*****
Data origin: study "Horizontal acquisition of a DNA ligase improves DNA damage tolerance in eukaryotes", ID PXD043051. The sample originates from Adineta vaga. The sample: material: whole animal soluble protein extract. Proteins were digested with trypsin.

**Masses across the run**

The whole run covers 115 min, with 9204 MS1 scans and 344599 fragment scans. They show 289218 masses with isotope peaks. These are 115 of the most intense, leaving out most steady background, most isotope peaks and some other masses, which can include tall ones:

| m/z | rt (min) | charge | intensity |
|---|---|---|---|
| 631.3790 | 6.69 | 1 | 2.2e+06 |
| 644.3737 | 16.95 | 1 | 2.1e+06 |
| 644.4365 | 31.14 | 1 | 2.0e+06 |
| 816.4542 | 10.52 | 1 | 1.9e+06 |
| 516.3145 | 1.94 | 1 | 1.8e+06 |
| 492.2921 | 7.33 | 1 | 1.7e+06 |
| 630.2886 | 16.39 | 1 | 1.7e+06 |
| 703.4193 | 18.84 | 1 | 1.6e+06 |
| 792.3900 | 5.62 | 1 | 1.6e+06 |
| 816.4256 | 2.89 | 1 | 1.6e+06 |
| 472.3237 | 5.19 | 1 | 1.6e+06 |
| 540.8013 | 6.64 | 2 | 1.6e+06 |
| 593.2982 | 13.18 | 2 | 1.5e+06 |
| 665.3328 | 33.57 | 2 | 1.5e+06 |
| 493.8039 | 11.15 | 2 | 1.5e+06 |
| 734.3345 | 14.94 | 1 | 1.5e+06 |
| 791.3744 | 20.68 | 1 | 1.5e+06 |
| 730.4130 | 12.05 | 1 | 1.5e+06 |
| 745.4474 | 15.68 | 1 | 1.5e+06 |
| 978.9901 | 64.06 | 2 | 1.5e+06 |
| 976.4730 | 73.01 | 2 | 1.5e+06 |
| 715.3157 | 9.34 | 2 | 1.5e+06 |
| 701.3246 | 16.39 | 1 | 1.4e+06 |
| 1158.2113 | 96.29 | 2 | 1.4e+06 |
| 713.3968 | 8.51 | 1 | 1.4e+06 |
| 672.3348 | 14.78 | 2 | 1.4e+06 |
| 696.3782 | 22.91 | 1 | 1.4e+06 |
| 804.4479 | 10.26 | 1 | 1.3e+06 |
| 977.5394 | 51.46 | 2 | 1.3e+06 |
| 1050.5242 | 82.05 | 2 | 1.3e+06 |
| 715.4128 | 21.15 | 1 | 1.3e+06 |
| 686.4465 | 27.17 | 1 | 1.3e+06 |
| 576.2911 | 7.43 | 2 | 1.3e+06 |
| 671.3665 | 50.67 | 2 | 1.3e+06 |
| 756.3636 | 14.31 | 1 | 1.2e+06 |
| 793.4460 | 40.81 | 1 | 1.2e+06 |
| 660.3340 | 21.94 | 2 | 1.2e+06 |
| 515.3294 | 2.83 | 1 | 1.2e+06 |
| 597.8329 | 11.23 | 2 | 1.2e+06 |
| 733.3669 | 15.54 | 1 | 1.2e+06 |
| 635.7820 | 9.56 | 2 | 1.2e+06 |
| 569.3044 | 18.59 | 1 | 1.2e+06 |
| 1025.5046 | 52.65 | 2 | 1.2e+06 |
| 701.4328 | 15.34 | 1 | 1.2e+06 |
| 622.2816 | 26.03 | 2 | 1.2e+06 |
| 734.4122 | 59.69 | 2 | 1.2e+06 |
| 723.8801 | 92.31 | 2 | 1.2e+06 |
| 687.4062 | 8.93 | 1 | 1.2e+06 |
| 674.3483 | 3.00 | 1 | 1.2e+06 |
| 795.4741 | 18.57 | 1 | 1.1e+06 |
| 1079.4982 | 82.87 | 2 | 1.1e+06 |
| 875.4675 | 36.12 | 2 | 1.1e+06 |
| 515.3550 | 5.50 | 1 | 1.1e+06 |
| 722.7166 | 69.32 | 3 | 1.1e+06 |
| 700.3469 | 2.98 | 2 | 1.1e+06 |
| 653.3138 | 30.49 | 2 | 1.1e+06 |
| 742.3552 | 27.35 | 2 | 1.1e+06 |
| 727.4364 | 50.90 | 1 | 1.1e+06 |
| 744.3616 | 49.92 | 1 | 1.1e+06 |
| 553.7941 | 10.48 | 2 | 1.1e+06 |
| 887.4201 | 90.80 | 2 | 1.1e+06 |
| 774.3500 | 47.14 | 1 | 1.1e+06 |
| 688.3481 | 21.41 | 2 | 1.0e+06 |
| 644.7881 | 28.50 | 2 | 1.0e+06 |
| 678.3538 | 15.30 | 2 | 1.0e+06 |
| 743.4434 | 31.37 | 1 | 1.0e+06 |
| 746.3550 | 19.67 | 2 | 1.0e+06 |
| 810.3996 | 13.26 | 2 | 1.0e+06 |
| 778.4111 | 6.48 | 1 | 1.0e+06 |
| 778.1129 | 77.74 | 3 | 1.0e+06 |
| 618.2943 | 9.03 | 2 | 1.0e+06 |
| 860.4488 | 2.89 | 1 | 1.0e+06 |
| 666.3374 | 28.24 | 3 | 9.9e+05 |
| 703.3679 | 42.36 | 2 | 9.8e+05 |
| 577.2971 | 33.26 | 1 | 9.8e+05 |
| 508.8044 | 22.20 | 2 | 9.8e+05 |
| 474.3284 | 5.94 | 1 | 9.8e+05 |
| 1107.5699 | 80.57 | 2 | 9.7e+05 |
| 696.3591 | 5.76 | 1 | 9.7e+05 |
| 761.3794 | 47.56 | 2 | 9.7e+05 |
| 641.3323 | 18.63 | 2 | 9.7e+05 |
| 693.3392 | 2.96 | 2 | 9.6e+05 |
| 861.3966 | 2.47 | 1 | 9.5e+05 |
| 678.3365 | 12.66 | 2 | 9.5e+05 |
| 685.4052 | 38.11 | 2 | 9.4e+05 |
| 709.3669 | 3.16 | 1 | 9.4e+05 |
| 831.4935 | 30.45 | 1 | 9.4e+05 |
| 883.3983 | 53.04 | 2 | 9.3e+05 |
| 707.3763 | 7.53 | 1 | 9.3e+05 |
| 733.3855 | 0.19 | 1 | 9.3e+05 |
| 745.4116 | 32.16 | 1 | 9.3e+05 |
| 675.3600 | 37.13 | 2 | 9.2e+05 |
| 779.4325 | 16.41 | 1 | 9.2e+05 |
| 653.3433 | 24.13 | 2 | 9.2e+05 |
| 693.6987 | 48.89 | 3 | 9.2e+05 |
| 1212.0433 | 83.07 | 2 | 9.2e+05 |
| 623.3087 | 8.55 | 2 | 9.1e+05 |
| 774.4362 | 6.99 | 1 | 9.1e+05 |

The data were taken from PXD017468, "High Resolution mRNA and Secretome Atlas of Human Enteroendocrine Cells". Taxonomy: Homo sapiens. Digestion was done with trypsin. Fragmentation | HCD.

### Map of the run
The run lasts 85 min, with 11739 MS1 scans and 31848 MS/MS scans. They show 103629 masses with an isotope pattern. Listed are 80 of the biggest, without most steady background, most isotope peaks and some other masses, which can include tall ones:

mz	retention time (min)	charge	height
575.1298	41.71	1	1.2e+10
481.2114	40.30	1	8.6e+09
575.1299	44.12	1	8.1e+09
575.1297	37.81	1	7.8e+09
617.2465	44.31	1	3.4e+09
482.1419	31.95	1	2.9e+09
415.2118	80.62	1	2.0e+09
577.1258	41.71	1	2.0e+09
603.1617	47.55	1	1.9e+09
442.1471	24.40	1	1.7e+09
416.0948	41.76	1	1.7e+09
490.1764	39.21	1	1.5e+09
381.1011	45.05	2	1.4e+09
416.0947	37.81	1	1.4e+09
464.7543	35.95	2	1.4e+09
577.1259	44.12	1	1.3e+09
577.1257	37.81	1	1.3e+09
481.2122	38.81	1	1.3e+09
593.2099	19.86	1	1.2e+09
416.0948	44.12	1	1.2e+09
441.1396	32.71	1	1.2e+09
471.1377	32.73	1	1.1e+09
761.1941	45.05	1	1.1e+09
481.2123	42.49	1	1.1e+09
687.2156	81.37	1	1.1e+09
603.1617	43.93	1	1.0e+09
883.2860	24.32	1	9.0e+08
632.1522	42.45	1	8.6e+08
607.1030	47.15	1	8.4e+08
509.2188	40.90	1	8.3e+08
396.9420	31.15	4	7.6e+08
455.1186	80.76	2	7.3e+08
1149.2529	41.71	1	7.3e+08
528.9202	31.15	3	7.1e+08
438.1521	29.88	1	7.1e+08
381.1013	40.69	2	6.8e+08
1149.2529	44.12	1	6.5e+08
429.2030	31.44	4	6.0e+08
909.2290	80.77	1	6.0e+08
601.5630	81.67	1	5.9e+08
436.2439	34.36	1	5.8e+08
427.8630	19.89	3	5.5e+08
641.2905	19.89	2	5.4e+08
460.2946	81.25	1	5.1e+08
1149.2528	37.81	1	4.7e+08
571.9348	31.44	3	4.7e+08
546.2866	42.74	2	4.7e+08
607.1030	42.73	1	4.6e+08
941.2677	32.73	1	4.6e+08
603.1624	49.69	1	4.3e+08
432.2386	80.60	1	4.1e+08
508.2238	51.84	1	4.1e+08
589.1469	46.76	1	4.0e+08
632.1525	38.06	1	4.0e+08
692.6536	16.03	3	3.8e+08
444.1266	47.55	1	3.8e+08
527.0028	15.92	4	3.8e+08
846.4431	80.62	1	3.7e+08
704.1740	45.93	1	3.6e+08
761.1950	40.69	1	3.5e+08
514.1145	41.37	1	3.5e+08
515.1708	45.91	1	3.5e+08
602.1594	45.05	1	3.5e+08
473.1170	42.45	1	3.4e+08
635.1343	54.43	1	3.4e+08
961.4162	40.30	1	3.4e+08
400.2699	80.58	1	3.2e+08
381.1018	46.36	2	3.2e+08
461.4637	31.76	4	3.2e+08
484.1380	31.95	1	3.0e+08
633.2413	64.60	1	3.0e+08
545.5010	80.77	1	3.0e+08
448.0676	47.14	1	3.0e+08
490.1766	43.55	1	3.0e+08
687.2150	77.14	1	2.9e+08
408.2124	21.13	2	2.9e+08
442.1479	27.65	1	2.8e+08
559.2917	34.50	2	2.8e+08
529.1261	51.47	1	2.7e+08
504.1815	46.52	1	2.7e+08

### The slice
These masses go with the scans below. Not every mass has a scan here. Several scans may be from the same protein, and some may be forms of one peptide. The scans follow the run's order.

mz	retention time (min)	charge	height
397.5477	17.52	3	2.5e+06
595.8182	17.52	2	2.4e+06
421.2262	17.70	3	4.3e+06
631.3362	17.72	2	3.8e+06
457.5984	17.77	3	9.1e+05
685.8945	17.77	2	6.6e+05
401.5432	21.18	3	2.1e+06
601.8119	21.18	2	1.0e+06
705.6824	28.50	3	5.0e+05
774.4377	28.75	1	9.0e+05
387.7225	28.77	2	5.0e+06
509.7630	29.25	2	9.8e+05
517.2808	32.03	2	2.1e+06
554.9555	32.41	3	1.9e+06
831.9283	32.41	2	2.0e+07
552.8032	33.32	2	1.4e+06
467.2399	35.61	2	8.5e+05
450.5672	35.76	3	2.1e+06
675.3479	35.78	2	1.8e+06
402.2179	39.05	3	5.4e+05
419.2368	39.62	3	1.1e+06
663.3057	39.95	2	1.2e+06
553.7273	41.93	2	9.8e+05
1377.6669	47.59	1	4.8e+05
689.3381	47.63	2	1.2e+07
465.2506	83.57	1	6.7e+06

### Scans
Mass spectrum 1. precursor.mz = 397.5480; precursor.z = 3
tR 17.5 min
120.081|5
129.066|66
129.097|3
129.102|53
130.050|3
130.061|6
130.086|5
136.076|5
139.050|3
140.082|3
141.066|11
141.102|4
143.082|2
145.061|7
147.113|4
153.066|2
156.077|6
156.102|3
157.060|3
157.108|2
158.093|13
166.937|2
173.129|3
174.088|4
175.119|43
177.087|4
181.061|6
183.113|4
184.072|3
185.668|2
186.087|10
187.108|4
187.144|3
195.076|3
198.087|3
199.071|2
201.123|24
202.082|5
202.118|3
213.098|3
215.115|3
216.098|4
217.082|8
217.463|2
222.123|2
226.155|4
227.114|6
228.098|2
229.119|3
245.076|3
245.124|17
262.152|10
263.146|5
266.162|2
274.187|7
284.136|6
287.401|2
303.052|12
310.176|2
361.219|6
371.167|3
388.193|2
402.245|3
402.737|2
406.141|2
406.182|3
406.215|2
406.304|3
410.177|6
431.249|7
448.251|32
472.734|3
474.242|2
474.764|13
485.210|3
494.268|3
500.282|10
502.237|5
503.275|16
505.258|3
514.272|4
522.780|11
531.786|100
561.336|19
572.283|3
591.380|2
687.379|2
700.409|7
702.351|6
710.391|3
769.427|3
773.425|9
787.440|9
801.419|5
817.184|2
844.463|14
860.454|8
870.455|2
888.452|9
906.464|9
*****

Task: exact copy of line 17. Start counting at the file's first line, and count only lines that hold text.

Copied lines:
| 540.8013 | 6.64 | 2 | 1.6e+06 |